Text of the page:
Thinking about it more: For a gene to become dominant in a population, it must do better than the absence of that gene. So if a gene mutated that killed off the the host at some specific age, it wouldn’t become dominant, (unless it really was statistically irrelevant – i.e. that “old age” gene was the cause of almost no deaths).
So I’m really…[Read more]
Why should life come to such a crashing halt? Imagine that you have an animal that doesn’t age. Despite its immortality, it can still starve, succumb to accidents, or fall to predators. Eventually, its luck always runs out. This imaginary creature should have a demography much like ours—lots of young individuals and fewer old ones. As such, evo…
@ phil rimmer,
That’s certainly a possibility, and I can see other ways for machines to become self-interested. But I am still not convinced that it would be necessary or inevitable that machines become self-interested as a result of sentience or consciousness (or the other way around). No-one really knows the nature of consciousness, so both…[Read more]
Why would humans be able to do any of these things better than a machine with superior mental capabilities? Sure, at first the mental superiority of AI will be specialised (as it already is), but over time, there is no reason (other than if the brain has a supernatural element to it) that their capabilities shouldn’t catch up and then…[Read more]
Yes, oddly, I think the Economist doesn’t really seem to understand what we are dealing with. They treat it as if it’s just more of the same, without really grasping that once machines achieve intelligence in the same way we use the word to apply to humans, then the game has fundamentally changed. When we invented machines that could do physical…[Read more]
Those imagining a technological solution to the ethical problem, such as limiting speed, are doomed to disappointment. There will always be a tiny number of freak accidents, even though, as had been pointed out, very few accidents will be reduced to a choice of choosing who should be the casualty. But the almost certain order-of-magnitude…[Read more]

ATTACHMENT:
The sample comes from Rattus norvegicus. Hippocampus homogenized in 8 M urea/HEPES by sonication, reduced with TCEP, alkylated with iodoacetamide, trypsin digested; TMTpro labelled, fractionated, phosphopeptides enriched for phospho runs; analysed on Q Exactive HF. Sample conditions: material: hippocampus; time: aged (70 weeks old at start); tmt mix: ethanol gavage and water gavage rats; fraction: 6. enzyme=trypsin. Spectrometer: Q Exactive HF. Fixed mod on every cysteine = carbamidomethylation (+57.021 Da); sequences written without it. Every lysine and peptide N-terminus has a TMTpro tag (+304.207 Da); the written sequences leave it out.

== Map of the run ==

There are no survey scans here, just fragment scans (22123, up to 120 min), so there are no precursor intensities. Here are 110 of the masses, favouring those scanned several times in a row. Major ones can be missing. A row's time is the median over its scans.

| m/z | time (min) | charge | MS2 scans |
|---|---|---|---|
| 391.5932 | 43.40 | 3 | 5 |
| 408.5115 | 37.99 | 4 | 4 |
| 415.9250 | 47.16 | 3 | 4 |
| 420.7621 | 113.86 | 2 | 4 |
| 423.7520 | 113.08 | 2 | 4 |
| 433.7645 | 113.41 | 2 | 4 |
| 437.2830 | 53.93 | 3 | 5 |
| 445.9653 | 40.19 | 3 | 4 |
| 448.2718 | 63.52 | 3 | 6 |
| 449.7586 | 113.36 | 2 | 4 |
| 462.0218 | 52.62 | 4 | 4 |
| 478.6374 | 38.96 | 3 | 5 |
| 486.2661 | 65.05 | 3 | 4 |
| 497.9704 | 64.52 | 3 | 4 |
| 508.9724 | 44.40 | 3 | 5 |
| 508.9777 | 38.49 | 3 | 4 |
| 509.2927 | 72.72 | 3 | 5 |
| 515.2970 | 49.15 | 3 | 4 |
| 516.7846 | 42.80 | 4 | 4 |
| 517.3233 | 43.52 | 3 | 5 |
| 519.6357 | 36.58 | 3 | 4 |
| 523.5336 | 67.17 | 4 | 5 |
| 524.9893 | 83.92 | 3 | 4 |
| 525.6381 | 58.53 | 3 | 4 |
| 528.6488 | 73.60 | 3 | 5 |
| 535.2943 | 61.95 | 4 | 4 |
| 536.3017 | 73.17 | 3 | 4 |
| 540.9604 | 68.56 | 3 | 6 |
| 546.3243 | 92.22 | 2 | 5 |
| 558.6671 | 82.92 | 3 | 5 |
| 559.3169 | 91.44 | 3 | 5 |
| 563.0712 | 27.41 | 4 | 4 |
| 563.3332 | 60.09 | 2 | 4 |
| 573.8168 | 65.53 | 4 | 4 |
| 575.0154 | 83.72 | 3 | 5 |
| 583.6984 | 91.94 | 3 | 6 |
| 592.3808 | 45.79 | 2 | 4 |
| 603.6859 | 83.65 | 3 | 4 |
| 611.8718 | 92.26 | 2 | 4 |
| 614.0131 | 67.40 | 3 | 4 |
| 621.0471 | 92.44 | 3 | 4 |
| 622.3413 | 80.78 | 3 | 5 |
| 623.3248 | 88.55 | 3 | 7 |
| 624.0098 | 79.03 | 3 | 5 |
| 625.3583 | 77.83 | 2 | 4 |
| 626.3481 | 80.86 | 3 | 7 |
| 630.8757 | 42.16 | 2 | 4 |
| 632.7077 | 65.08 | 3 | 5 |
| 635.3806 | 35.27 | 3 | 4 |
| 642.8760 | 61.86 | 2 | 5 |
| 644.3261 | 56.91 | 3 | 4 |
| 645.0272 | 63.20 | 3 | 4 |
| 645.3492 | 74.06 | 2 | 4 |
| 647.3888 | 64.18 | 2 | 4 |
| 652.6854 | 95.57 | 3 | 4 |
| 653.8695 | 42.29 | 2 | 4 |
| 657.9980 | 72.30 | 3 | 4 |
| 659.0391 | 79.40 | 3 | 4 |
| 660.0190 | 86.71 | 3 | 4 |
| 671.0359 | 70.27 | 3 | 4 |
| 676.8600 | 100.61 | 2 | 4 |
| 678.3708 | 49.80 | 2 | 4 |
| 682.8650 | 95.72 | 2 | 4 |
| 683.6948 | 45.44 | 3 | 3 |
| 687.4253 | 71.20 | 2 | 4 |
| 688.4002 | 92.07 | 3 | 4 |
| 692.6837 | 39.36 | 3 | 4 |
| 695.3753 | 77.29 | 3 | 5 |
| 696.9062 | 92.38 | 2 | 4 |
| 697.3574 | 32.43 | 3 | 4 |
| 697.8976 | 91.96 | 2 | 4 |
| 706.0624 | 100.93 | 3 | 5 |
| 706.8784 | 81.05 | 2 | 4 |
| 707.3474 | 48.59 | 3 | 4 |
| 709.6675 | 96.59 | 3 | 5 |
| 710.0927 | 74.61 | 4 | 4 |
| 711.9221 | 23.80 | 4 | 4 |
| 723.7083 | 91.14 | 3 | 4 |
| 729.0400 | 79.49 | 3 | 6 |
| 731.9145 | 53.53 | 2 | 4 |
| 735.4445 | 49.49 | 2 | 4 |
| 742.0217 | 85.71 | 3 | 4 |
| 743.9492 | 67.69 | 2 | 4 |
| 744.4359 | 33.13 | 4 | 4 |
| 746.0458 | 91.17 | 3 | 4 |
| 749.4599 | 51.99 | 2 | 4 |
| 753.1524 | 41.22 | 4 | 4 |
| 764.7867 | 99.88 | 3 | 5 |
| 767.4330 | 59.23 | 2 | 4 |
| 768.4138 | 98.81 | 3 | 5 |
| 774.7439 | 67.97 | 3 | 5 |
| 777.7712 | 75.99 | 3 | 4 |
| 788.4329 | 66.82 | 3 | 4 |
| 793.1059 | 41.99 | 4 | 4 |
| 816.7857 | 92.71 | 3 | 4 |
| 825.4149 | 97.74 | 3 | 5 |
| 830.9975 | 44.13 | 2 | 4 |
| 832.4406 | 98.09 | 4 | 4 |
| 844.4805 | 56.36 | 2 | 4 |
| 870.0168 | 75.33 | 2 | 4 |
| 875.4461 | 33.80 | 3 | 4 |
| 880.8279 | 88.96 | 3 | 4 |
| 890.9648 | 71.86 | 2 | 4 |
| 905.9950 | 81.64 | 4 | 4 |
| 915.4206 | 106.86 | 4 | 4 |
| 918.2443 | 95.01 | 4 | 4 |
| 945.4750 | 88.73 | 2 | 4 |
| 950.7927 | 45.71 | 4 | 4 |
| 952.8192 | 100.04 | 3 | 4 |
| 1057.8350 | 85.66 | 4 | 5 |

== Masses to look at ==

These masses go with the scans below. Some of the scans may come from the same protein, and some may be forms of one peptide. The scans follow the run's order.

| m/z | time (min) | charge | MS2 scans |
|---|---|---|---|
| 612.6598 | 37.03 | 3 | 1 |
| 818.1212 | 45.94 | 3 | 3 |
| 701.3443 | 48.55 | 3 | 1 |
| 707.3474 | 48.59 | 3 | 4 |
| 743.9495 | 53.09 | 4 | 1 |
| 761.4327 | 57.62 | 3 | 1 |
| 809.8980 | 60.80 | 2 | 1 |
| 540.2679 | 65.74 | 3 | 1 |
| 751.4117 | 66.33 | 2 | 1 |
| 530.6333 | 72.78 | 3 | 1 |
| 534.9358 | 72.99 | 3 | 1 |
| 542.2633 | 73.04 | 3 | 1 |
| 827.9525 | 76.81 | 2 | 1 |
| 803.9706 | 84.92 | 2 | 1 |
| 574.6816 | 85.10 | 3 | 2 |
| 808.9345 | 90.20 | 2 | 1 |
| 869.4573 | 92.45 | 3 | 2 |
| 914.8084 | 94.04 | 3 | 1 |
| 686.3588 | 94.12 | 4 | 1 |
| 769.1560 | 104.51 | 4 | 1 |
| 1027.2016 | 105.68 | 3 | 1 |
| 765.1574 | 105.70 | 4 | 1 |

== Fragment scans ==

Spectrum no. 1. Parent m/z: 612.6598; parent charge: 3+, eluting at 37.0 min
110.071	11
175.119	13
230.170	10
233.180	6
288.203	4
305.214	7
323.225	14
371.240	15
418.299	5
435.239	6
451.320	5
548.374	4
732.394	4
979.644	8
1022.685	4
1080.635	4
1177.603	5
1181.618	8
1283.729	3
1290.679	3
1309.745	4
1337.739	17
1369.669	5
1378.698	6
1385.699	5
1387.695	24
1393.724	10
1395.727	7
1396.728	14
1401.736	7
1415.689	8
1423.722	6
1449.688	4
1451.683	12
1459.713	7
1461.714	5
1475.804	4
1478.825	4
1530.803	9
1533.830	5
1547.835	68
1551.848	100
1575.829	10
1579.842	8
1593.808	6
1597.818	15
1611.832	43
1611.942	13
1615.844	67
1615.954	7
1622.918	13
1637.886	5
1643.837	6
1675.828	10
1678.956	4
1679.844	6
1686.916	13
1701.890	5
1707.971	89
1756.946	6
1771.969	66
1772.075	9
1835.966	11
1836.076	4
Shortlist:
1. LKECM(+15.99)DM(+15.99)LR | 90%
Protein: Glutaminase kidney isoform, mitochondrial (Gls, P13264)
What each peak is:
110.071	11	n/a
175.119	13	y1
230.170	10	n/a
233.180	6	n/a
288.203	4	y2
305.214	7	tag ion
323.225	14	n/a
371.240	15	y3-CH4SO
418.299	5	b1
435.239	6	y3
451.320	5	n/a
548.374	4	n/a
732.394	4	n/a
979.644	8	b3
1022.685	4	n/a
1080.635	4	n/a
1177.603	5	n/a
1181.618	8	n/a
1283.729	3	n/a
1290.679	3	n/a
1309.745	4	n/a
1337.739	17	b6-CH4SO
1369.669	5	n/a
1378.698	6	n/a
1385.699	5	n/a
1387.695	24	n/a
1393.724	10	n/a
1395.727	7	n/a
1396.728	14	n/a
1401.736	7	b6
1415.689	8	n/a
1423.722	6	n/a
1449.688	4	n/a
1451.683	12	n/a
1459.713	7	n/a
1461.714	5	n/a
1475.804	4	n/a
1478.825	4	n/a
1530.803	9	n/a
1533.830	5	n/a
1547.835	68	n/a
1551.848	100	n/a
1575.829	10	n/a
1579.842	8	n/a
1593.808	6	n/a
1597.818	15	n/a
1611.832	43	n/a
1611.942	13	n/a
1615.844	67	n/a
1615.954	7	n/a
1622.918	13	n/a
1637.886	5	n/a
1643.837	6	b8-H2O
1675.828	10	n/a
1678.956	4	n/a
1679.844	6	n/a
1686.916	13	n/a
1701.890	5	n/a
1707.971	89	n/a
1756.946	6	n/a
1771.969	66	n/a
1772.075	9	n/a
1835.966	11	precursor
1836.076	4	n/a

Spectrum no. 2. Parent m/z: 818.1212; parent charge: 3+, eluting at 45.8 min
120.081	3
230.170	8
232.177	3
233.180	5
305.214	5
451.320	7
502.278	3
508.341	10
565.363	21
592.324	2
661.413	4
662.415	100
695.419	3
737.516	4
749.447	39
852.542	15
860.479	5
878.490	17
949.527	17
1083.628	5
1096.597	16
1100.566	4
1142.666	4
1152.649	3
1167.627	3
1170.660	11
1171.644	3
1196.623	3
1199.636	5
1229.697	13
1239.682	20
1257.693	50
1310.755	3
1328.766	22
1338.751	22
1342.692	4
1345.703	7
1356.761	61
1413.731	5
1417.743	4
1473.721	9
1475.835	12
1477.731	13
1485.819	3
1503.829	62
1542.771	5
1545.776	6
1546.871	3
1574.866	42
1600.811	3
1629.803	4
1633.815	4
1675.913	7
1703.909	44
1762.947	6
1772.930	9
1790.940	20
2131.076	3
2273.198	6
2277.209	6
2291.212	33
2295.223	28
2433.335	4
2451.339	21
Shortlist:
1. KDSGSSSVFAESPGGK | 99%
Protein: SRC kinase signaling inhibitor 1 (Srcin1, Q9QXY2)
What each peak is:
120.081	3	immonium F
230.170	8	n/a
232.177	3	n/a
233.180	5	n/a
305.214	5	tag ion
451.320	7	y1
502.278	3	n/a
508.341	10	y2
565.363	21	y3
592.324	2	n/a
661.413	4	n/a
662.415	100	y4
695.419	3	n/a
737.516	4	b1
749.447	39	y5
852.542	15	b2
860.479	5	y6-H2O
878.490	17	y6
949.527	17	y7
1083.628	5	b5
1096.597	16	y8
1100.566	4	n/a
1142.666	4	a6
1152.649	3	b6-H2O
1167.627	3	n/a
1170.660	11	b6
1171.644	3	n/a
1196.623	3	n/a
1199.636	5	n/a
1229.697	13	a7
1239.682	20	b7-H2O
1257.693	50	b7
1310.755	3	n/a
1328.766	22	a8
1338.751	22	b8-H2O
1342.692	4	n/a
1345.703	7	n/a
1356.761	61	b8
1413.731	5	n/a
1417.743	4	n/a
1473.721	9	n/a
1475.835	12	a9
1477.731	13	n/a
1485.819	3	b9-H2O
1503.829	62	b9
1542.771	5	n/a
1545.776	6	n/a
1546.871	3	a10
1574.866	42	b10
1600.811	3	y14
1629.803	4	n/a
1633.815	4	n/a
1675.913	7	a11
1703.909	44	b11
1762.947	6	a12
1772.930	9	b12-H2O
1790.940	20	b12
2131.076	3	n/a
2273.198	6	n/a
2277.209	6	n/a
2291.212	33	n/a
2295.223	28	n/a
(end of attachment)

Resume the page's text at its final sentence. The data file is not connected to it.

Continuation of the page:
Of course the British system of electing our government is not perfect. But it is vastly more direct and democratic than our ability to hire and fire EU law makers. I don’t think that’s realistically up for debate.
Even if we were able to vote more directly for a European government, though, the sheer size of the political unit…[Read more]
Where does the issue of lack of expertise end? This is primarily a referendum about our democratic aspirations. Never mind the arcane economic arguments in either direction. This is about whether Britain feels a sufficient level of identity to want to have a government that represents our interests. The ability to directly hire and fire those who…[Read more]
I can’t objectively defend this point of view, but it does seem to me that humans have a special relationship with dogs (and to a slightly lesser extent, horses) that goes beyond that which we have with other animals, be they pets (cats, guinea pigs etc), livestock, working animals, or wild animals.
These two species have such a long history of a…[Read more]
@ phil rimmer:
We seem to agree that we don’t have free will, despite the feeling that we are the true authors of our own thoughts and decisions. We also seem to agree that it’s useful to treat people as if they do have free will.
But I disagree with you that it doesn’t matter. The majority of people in the world still harbour the idea of free…[Read more]
@ phil rimmer:
Why is free will a theist’s question? Look at the disagreement over free will between Harris and Dennett, both atheists.
I side with Harris from a techncial point of view – I think that Dennett’s view of “emergent” free will is very useful, but is a cop-out when he uses it to wriggle out of acknowledging that ultimately our…[Read more]
Pro tip: The Daily Mail isn’t known as respected source of science journalism…
Mmm, but my comment was specifically a criticsim of the article’s claim to have somehow quantified the (un)likeliness of a conspiracy being successfully maintained. I outlined one major weakness in their […]
This kind of “research” seems a bit too well laced with assumptions. Surely it depends on how motivated the individuals are to keep the secret?
And while some conspiracies are genuine conspiracies (that is to […]